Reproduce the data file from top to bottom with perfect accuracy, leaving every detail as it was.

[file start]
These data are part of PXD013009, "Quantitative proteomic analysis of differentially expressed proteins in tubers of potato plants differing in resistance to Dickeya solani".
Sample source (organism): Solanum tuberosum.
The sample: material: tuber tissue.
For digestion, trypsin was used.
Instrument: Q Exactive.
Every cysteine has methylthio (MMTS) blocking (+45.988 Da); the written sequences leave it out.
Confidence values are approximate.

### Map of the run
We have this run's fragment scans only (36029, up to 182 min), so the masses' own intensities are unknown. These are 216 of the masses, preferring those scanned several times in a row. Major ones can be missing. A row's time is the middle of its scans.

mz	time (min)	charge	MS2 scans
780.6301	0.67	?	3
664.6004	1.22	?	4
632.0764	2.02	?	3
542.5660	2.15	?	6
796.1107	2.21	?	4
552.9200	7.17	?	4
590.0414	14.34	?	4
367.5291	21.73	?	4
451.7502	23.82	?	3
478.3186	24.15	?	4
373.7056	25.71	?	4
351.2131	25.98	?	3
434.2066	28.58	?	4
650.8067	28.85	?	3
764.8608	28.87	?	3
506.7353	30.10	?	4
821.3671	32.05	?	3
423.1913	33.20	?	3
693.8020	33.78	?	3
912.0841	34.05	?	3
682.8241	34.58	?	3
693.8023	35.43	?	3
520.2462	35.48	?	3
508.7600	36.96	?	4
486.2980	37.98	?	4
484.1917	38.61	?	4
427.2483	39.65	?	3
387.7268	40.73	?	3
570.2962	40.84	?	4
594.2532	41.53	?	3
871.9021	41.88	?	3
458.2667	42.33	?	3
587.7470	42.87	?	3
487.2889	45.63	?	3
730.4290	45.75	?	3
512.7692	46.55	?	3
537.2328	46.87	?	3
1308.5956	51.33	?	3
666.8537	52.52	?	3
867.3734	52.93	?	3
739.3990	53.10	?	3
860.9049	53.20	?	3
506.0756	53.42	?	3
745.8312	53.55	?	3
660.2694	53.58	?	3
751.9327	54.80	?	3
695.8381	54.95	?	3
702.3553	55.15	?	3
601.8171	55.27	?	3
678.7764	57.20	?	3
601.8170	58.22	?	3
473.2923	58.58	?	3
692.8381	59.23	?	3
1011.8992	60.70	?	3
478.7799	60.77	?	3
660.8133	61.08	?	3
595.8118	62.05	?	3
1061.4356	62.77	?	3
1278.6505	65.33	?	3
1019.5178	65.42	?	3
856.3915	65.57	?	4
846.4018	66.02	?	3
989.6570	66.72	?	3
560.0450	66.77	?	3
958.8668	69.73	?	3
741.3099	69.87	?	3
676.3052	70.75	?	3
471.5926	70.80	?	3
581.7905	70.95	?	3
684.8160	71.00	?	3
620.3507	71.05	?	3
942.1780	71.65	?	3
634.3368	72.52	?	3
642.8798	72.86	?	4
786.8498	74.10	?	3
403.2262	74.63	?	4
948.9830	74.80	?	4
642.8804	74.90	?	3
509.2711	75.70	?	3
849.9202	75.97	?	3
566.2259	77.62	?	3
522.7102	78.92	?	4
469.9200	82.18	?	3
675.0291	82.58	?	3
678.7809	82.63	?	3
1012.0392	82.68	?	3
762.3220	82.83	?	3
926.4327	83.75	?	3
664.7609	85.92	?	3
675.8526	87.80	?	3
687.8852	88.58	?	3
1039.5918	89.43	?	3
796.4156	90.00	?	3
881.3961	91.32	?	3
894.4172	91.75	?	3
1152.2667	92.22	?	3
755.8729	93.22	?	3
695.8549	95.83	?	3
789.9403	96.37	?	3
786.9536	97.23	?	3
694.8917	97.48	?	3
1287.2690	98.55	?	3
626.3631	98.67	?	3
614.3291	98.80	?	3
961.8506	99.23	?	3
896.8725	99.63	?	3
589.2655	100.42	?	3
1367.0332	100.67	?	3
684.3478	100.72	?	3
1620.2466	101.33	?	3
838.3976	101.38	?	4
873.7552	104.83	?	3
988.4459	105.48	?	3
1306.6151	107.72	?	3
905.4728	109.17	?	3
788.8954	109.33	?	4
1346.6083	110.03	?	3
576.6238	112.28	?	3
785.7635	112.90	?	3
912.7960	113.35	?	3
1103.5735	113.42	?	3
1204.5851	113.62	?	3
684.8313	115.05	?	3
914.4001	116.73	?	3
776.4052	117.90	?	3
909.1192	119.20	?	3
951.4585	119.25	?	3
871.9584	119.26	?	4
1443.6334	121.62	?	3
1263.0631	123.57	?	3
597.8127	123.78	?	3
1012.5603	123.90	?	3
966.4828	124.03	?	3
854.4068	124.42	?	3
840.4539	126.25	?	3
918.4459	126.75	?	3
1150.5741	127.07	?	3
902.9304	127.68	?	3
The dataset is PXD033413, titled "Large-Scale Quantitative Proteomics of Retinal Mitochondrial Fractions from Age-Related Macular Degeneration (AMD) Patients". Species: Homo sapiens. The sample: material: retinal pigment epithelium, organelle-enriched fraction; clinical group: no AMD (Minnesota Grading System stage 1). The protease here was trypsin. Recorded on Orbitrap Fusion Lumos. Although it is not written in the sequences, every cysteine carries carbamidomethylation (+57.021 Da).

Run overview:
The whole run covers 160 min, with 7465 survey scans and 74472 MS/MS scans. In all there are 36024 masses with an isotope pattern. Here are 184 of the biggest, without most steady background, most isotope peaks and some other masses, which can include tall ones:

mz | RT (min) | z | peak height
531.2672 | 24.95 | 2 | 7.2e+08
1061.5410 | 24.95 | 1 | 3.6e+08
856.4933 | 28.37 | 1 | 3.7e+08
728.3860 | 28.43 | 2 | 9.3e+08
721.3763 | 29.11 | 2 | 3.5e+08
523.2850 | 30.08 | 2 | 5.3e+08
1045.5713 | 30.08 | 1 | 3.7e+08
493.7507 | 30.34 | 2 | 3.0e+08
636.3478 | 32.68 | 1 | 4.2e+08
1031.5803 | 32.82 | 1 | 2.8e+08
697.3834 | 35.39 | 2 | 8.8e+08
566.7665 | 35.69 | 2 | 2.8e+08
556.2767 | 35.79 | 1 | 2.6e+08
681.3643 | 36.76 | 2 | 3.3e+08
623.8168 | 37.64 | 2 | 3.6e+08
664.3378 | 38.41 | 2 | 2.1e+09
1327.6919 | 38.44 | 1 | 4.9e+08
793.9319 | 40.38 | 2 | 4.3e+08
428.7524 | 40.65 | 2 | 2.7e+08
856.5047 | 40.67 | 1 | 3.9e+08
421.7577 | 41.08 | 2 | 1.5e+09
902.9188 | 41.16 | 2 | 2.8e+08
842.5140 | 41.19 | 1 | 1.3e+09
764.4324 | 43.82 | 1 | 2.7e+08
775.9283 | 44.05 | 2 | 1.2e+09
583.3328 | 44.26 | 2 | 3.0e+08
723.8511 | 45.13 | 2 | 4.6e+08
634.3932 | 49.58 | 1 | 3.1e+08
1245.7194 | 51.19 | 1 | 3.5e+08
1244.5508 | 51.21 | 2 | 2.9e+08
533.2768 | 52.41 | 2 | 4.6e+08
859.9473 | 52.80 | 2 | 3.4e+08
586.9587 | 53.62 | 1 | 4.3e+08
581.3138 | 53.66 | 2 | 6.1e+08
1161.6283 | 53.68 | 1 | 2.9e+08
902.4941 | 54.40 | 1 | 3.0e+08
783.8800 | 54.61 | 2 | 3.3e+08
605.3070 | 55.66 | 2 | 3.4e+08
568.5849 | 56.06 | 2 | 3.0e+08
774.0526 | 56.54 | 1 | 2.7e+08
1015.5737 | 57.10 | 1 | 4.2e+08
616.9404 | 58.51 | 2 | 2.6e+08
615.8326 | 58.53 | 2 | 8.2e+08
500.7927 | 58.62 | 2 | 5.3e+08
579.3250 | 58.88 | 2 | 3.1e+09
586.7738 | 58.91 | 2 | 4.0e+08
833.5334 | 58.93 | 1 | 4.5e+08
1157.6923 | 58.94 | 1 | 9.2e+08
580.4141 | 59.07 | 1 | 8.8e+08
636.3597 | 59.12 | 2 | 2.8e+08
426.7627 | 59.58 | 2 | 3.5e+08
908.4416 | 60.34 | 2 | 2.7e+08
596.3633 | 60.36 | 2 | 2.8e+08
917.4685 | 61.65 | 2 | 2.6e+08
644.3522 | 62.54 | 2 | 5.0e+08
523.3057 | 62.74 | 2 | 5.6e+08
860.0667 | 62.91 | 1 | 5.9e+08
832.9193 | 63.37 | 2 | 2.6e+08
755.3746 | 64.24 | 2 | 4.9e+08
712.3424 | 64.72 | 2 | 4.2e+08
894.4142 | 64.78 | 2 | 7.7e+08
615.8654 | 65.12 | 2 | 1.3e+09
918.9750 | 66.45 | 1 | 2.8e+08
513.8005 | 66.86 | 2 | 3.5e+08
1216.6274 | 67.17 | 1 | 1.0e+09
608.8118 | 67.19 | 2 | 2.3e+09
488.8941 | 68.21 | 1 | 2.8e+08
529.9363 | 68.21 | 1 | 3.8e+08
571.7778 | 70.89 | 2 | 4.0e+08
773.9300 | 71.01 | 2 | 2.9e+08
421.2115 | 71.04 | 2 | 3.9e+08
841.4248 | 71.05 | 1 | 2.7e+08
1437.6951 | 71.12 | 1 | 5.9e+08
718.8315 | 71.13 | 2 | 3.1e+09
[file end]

These data are part of PXD013009, "Quantitative proteomic analysis of differentially expressed proteins in tubers of potato plants differing in resistance to Dickeya solani".
Sample source (organism): Solanum tuberosum.
The sample: material: tuber tissue.
For digestion, trypsin was used.
Instrument: Q Exactive.
Every cysteine has methylthio (MMTS) blocking (+45.988 Da); the written sequences leave it out.
Confidence values are approximate.

### Map of the run
We have this run's fragment scans only (36029, up to 182 min), so the masses' own intensities are unknown. These are 216 of the masses, preferring those scanned several times in a row. Major ones can be missing. A row's time is the middle of its scans.

mz	time (min)	charge	MS2 scans
780.6301	0.67	?	3
664.6004	1.22	?	4
632.0764	2.02	?	3
542.5660	2.15	?	6
796.1107	2.21	?	4
552.9200	7.17	?	4
590.0414	14.34	?	4
367.5291	21.73	?	4
451.7502	23.82	?	3
478.3186	24.15	?	4
373.7056	25.71	?	4
351.2131	25.98	?	3
434.2066	28.58	?	4
650.8067	28.85	?	3
764.8608	28.87	?	3
506.7353	30.10	?	4
821.3671	32.05	?	3
423.1913	33.20	?	3
693.8020	33.78	?	3
912.0841	34.05	?	3
682.8241	34.58	?	3
693.8023	35.43	?	3
520.2462	35.48	?	3
508.7600	36.96	?	4
486.2980	37.98	?	4
484.1917	38.61	?	4
427.2483	39.65	?	3
387.7268	40.73	?	3
570.2962	40.84	?	4
594.2532	41.53	?	3
871.9021	41.88	?	3
458.2667	42.33	?	3
587.7470	42.87	?	3
487.2889	45.63	?	3
730.4290	45.75	?	3
512.7692	46.55	?	3
537.2328	46.87	?	3
1308.5956	51.33	?	3
666.8537	52.52	?	3
867.3734	52.93	?	3
739.3990	53.10	?	3
860.9049	53.20	?	3
506.0756	53.42	?	3
745.8312	53.55	?	3
660.2694	53.58	?	3
751.9327	54.80	?	3
695.8381	54.95	?	3
702.3553	55.15	?	3
601.8171	55.27	?	3
678.7764	57.20	?	3
601.8170	58.22	?	3
473.2923	58.58	?	3
692.8381	59.23	?	3
1011.8992	60.70	?	3
478.7799	60.77	?	3
660.8133	61.08	?	3
595.8118	62.05	?	3
1061.4356	62.77	?	3
1278.6505	65.33	?	3
1019.5178	65.42	?	3
856.3915	65.57	?	4
846.4018	66.02	?	3
989.6570	66.72	?	3
560.0450	66.77	?	3
958.8668	69.73	?	3
741.3099	69.87	?	3
676.3052	70.75	?	3
471.5926	70.80	?	3
581.7905	70.95	?	3
684.8160	71.00	?	3
620.3507	71.05	?	3
942.1780	71.65	?	3
634.3368	72.52	?	3
642.8798	72.86	?	4
786.8498	74.10	?	3
403.2262	74.63	?	4
948.9830	74.80	?	4
642.8804	74.90	?	3
509.2711	75.70	?	3
849.9202	75.97	?	3
566.2259	77.62	?	3
522.7102	78.92	?	4
469.9200	82.18	?	3
675.0291	82.58	?	3
678.7809	82.63	?	3
1012.0392	82.68	?	3
762.3220	82.83	?	3
926.4327	83.75	?	3
664.7609	85.92	?	3
675.8526	87.80	?	3
687.8852	88.58	?	3
1039.5918	89.43	?	3
796.4156	90.00	?	3
881.3961	91.32	?	3
894.4172	91.75	?	3
1152.2667	92.22	?	3
755.8729	93.22	?	3
695.8549	95.83	?	3
789.9403	96.37	?	3
786.9536	97.23	?	3
694.8917	97.48	?	3
1287.2690	98.55	?	3
626.3631	98.67	?	3
614.3291	98.80	?	3
961.8506	99.23	?	3
896.8725	99.63	?	3
589.2655	100.42	?	3
1367.0332	100.67	?	3
684.3478	100.72	?	3
1620.2466	101.33	?	3
838.3976	101.38	?	4
873.7552	104.83	?	3
988.4459	105.48	?	3
1306.6151	107.72	?	3
905.4728	109.17	?	3
788.8954	109.33	?	4
1346.6083	110.03	?	3
576.6238	112.28	?	3
785.7635	112.90	?	3
912.7960	113.35	?	3
1103.5735	113.42	?	3
1204.5851	113.62	?	3
684.8313	115.05	?	3
914.4001	116.73	?	3
776.4052	117.90	?	3
909.1192	119.20	?	3
951.4585	119.25	?	3
871.9584	119.26	?	4
1443.6334	121.62	?	3
1263.0631	123.57	?	3
597.8127	123.78	?	3
1012.5603	123.90	?	3
966.4828	124.03	?	3
854.4068	124.42	?	3
840.4539	126.25	?	3
918.4459	126.75	?	3
1150.5741	127.07	?	3
902.9304	127.68	?	3
The dataset is PXD033413, titled "Large-Scale Quantitative Proteomics of Retinal Mitochondrial Fractions from Age-Related Macular Degeneration (AMD) Patients". Species: Homo sapiens. The sample: material: retinal pigment epithelium, organelle-enriched fraction; clinical group: no AMD (Minnesota Grading System stage 1). The protease here was trypsin. Recorded on Orbitrap Fusion Lumos. Although it is not written in the sequences, every cysteine carries carbamidomethylation (+57.021 Da).

Run overview:
The whole run covers 160 min, with 7465 survey scans and 74472 MS/MS scans. In all there are 36024 masses with an isotope pattern. Here are 184 of the biggest, without most steady background, most isotope peaks and some other masses, which can include tall ones:

mz | RT (min) | z | peak height
531.2672 | 24.95 | 2 | 7.2e+08
1061.5410 | 24.95 | 1 | 3.6e+08
856.4933 | 28.37 | 1 | 3.7e+08
728.3860 | 28.43 | 2 | 9.3e+08
721.3763 | 29.11 | 2 | 3.5e+08
523.2850 | 30.08 | 2 | 5.3e+08
1045.5713 | 30.08 | 1 | 3.7e+08
493.7507 | 30.34 | 2 | 3.0e+08
636.3478 | 32.68 | 1 | 4.2e+08
1031.5803 | 32.82 | 1 | 2.8e+08
697.3834 | 35.39 | 2 | 8.8e+08
566.7665 | 35.69 | 2 | 2.8e+08
556.2767 | 35.79 | 1 | 2.6e+08
681.3643 | 36.76 | 2 | 3.3e+08
623.8168 | 37.64 | 2 | 3.6e+08
664.3378 | 38.41 | 2 | 2.1e+09
1327.6919 | 38.44 | 1 | 4.9e+08
793.9319 | 40.38 | 2 | 4.3e+08
428.7524 | 40.65 | 2 | 2.7e+08
856.5047 | 40.67 | 1 | 3.9e+08
421.7577 | 41.08 | 2 | 1.5e+09
902.9188 | 41.16 | 2 | 2.8e+08
842.5140 | 41.19 | 1 | 1.3e+09
764.4324 | 43.82 | 1 | 2.7e+08
775.9283 | 44.05 | 2 | 1.2e+09
583.3328 | 44.26 | 2 | 3.0e+08
723.8511 | 45.13 | 2 | 4.6e+08
634.3932 | 49.58 | 1 | 3.1e+08
1245.7194 | 51.19 | 1 | 3.5e+08
1244.5508 | 51.21 | 2 | 2.9e+08
533.2768 | 52.41 | 2 | 4.6e+08
859.9473 | 52.80 | 2 | 3.4e+08
586.9587 | 53.62 | 1 | 4.3e+08
581.3138 | 53.66 | 2 | 6.1e+08
1161.6283 | 53.68 | 1 | 2.9e+08
902.4941 | 54.40 | 1 | 3.0e+08
783.8800 | 54.61 | 2 | 3.3e+08
605.3070 | 55.66 | 2 | 3.4e+08
568.5849 | 56.06 | 2 | 3.0e+08
774.0526 | 56.54 | 1 | 2.7e+08
1015.5737 | 57.10 | 1 | 4.2e+08
616.9404 | 58.51 | 2 | 2.6e+08
615.8326 | 58.53 | 2 | 8.2e+08
500.7927 | 58.62 | 2 | 5.3e+08
579.3250 | 58.88 | 2 | 3.1e+09
586.7738 | 58.91 | 2 | 4.0e+08
833.5334 | 58.93 | 1 | 4.5e+08
1157.6923 | 58.94 | 1 | 9.2e+08
580.4141 | 59.07 | 1 | 8.8e+08
636.3597 | 59.12 | 2 | 2.8e+08
426.7627 | 59.58 | 2 | 3.5e+08
908.4416 | 60.34 | 2 | 2.7e+08
596.3633 | 60.36 | 2 | 2.8e+08
917.4685 | 61.65 | 2 | 2.6e+08
644.3522 | 62.54 | 2 | 5.0e+08
523.3057 | 62.74 | 2 | 5.6e+08
860.0667 | 62.91 | 1 | 5.9e+08
832.9193 | 63.37 | 2 | 2.6e+08
755.3746 | 64.24 | 2 | 4.9e+08
712.3424 | 64.72 | 2 | 4.2e+08
894.4142 | 64.78 | 2 | 7.7e+08
615.8654 | 65.12 | 2 | 1.3e+09
918.9750 | 66.45 | 1 | 2.8e+08
513.8005 | 66.86 | 2 | 3.5e+08
1216.6274 | 67.17 | 1 | 1.0e+09
608.8118 | 67.19 | 2 | 2.3e+09
488.8941 | 68.21 | 1 | 2.8e+08
529.9363 | 68.21 | 1 | 3.8e+08
571.7778 | 70.89 | 2 | 4.0e+08
773.9300 | 71.01 | 2 | 2.9e+08
421.2115 | 71.04 | 2 | 3.9e+08
841.4248 | 71.05 | 1 | 2.7e+08
1437.6951 | 71.12 | 1 | 5.9e+08
718.8315 | 71.13 | 2 | 3.1e+09